An Insider's Look: LUCKYRICE LA Slurpfest

unnamed-6.jpg

unnamed

Our popular ramen tasting will return to DTLA for its second installment with four ramen shops across Los Angeles. This traditional Japanese dish has evolved throughout the U.S. and each of our participants will showcase their unique spin on slurp-worthy noodles. Here's an insider's look into this year's participants:

LUCKYRICE: Broth, tare, noodles, or toppings - which do you think is the most important element for a great bowl of ramen?

Ramen Hood: They are all very important elements to a bowl of ramen. Ramen is a sum of all its parts. Certainly if you have one part that is not as good as the others, it will show through in the final product, but you really need all the parts to work together in order to create a great bowl of ramen.

Ramen N.A.O: In order to make a great tasting bowl of ramen, every component needs to compliment each other. From Menma to Tare, each aspect must be done well…and made with love!

The Ramen Joint: Tare is the most important element. Anyone can boil a pot of bones, get their hands on great, fresh noodles (like Sun Noodles) and prep toppings. But tare is the last and final step where all the labor and hard work to complete each element is determined.

Shin Ramen: Broth is the most important element. We spend two days making our signature pork broth.  Although everything else is essential, without the broth tasting right, the rest will not matter.


LUCKYRICE: Best to slurp with or without (lots of) sound?

Ramen Hood: Best to slurp with lots of sound. Ramen should be eaten quickly while it's hot.

Ramen N.A.O: Slurp LOUD, Slurp HARD, let the person next to you know that slurping loud is the best way to eat ramen.

The Ramen Joint: Best to slurp with, of course. It forces more air in with each slurp, that way you can taste a deeper flavor. Same as you would when someone is tasting wine.

Shin Ramen: Slurp slurp slurp!! You want to eat ramen when it is HOT and slurping will help cool it down at the same time. A good slurp will also keep lots of broth hanging on the noodles it loves so much.


LUCKYRICE: Eating ramen noodles with a fork vs. chopsticks - does it make a difference?

Ramen Hood: Definitely better to eat with chopsticks. Easier to get a good mix of everything with each bite.

Ramen N.A.O: Using chopsticks is absolutely the best way to eat ramen. We do have chopstick-impaired patrons but it's not a big deal. The most important thing is that they smile at the end of slurping down a bowl of ramen.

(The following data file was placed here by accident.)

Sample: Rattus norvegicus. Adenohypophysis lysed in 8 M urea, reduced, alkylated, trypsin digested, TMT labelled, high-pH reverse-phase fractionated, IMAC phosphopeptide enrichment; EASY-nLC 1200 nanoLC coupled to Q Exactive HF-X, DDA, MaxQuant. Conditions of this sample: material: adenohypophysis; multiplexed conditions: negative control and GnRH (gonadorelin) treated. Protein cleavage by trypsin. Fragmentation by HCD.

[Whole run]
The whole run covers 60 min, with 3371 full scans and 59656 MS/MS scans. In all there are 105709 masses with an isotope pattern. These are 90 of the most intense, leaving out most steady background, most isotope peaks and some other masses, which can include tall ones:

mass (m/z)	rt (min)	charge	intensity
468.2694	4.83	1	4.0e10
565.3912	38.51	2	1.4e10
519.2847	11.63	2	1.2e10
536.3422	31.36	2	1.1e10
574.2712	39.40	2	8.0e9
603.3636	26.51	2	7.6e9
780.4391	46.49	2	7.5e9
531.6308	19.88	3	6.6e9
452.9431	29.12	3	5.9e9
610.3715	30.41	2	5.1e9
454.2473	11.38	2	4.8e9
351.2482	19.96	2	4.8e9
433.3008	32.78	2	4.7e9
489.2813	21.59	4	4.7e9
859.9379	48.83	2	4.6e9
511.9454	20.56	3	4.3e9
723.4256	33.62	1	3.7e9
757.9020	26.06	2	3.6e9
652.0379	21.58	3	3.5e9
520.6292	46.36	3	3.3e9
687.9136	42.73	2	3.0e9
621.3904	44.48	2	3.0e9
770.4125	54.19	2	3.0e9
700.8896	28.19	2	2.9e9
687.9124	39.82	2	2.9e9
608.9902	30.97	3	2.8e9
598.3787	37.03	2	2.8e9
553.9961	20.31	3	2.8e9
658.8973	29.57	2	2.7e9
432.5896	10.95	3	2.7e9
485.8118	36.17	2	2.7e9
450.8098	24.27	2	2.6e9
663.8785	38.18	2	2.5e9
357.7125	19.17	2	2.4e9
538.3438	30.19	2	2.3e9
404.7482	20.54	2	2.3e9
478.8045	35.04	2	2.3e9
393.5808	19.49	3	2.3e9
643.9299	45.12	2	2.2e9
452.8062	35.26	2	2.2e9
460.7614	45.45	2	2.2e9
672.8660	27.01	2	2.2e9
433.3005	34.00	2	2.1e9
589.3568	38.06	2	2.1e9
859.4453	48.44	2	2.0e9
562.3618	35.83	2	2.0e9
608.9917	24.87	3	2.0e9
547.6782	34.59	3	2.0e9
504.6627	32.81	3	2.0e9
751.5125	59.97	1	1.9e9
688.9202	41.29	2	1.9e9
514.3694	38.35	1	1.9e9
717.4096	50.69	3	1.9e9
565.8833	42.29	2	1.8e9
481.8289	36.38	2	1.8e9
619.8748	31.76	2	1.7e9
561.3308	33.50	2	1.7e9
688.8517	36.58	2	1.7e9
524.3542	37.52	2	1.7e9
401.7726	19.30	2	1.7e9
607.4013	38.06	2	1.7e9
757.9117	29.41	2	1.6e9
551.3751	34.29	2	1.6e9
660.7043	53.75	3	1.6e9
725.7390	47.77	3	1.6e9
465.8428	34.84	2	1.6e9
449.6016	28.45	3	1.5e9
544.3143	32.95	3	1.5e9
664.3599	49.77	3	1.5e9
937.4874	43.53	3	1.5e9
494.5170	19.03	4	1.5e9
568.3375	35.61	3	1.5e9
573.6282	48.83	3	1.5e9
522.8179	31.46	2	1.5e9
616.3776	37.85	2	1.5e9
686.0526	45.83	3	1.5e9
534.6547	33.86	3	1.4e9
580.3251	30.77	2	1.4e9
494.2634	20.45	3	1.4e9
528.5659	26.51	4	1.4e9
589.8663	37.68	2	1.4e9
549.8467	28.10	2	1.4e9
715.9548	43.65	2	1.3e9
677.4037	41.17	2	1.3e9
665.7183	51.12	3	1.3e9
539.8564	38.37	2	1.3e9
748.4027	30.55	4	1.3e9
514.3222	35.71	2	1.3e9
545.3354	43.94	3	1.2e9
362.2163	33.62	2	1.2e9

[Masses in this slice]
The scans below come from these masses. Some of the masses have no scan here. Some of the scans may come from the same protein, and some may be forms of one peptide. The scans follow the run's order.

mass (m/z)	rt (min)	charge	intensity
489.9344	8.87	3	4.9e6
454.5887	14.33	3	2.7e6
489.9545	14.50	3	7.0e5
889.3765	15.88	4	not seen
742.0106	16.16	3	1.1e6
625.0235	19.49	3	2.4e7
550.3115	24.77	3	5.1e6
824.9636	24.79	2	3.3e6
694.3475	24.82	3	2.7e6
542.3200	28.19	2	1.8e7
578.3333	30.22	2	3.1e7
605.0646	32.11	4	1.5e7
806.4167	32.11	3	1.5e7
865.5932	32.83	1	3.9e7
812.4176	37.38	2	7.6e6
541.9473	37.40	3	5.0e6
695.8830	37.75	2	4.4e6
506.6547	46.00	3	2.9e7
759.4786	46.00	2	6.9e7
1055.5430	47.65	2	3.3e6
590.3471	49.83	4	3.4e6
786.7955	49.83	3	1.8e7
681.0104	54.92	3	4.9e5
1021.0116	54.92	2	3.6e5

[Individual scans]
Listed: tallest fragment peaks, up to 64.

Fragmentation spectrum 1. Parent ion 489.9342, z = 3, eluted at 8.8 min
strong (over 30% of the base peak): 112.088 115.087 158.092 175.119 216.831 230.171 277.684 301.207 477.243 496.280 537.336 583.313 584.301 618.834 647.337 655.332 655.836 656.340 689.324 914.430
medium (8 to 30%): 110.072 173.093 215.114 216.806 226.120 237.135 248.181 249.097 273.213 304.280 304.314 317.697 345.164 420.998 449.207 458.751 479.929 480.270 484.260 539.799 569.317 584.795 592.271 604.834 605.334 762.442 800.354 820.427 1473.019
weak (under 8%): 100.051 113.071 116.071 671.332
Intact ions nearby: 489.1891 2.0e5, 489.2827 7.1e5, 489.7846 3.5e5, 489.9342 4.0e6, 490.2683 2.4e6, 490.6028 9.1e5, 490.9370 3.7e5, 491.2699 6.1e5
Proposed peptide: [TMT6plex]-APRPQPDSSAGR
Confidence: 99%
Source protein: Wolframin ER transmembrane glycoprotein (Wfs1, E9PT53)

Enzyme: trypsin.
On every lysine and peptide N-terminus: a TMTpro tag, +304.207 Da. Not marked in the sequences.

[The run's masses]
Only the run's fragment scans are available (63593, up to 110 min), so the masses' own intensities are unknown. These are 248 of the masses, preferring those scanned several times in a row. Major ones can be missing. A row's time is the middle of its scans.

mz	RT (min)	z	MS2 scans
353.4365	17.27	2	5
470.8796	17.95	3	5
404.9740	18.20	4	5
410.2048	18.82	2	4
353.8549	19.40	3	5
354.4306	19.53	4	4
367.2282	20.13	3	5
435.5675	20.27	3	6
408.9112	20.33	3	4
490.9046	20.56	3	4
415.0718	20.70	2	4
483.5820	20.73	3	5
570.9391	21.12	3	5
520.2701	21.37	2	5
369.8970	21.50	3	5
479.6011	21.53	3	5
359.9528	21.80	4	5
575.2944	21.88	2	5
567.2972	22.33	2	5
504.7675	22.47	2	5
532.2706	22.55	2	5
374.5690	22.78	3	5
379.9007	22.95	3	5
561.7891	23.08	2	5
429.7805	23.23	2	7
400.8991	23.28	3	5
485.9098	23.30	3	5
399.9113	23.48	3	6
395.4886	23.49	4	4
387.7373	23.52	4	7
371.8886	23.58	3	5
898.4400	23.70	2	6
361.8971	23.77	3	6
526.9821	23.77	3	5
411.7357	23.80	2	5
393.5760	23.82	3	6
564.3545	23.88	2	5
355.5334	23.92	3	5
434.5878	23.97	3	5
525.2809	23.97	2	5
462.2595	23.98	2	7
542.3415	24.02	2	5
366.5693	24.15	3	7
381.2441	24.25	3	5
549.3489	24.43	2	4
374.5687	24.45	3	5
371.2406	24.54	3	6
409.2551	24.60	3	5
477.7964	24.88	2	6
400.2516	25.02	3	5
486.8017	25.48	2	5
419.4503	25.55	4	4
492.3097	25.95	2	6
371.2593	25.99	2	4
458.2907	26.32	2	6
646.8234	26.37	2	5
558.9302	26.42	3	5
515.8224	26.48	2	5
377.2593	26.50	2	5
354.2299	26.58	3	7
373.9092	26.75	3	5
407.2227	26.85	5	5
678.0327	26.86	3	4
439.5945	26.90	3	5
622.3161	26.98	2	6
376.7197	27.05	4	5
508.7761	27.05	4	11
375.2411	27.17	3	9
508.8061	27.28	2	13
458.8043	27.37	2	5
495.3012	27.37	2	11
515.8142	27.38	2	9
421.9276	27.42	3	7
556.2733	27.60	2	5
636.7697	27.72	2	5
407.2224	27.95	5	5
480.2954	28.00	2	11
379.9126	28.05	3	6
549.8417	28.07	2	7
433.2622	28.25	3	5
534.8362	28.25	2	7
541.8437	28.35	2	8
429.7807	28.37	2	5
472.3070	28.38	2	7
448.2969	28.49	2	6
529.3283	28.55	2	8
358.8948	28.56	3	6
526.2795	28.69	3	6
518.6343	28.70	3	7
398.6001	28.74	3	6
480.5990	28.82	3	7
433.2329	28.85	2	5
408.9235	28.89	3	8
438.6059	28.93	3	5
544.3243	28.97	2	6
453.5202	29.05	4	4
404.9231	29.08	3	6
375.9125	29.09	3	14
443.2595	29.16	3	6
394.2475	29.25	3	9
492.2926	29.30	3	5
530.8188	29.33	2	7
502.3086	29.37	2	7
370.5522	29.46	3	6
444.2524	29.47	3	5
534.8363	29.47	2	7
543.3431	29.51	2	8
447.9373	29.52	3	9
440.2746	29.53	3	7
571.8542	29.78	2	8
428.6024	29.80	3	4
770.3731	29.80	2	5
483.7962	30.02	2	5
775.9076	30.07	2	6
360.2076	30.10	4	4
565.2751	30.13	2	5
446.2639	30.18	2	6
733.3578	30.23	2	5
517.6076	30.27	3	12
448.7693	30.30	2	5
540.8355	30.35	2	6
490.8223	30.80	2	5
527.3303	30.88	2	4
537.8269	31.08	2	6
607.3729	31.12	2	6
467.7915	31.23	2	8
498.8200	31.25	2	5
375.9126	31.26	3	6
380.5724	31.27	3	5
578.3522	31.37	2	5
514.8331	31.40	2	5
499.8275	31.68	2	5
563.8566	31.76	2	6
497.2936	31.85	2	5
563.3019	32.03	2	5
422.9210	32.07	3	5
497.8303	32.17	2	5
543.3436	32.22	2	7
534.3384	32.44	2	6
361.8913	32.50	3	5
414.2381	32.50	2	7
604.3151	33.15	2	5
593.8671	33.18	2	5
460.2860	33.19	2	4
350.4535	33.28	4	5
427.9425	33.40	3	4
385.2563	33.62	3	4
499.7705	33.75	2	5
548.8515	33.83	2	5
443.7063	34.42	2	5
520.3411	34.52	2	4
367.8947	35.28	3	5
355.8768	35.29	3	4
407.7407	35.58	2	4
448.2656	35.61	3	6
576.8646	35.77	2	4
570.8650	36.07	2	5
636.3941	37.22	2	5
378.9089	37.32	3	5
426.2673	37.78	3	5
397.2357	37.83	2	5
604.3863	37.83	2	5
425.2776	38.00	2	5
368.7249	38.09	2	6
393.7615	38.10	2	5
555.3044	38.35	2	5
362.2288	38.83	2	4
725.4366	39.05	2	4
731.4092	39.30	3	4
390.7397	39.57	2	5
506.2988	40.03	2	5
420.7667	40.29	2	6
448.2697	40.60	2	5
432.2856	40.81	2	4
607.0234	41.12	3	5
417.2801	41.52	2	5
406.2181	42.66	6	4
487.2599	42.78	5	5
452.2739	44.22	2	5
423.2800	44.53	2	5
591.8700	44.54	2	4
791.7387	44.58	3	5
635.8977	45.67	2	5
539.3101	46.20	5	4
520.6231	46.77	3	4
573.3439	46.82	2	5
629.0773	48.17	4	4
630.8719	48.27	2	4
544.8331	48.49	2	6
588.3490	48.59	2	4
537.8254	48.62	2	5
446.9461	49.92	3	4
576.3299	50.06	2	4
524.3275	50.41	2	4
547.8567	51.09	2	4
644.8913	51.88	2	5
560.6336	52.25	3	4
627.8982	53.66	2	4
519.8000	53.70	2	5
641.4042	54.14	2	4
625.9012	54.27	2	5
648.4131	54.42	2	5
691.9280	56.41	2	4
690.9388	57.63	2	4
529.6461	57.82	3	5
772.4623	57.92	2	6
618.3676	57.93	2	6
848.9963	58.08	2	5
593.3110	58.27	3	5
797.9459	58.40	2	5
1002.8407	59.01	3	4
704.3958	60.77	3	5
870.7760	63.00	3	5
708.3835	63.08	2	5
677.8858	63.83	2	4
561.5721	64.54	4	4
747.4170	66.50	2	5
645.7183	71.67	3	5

The Ramen Joint: It does make a difference. If someone is using a fork, they will most likely twirl it as if it was pasta and eat lumps of noodles where the broth has been squeezed out. Using chopsticks, the noodles hang and the broth and flavor will have a better chance to grip and coat each noodle.

Shin Ramen: Yes. A fork does not offer the same slurping experience. It is not pasta and forks tend to wind up the noodle which does not need to be done with slurping.


LUCKYRICE: Why ramen?

Ramen Hood: I love ramen because it's a comfort food for me. I grew up eating ramen and my grandmother used to make me a bowl most days when I came home from school when I was little. My association with ramen is definitely one that dates back a very long time and that's why I love it so much.

Ramen N.A.O: Ramen offers something for everyone and I mean that in the most literal sense. From the Chef working long hours checking his Brix meter and tasting the soup to ensure each batch is perfect to the couple sitting at the bar slurping away at their bowl, ramen is the complete package and a culinary roller coaster that crosses boarders and oceans.

The Ramen Joint: In Korea, the broth/soup game is strong and, with Chef's Korean background, he wanted to incorporate those techniques and ingredients to ramen. The outcome is a less rich broth that is more balanced and flavorful.

Shin Ramen: Ramen is magical. A good broth will leave you craving it for days and the hardest part is when you get to the bottom of the bowl.

Q&A, RestaurantsLUCKYRICE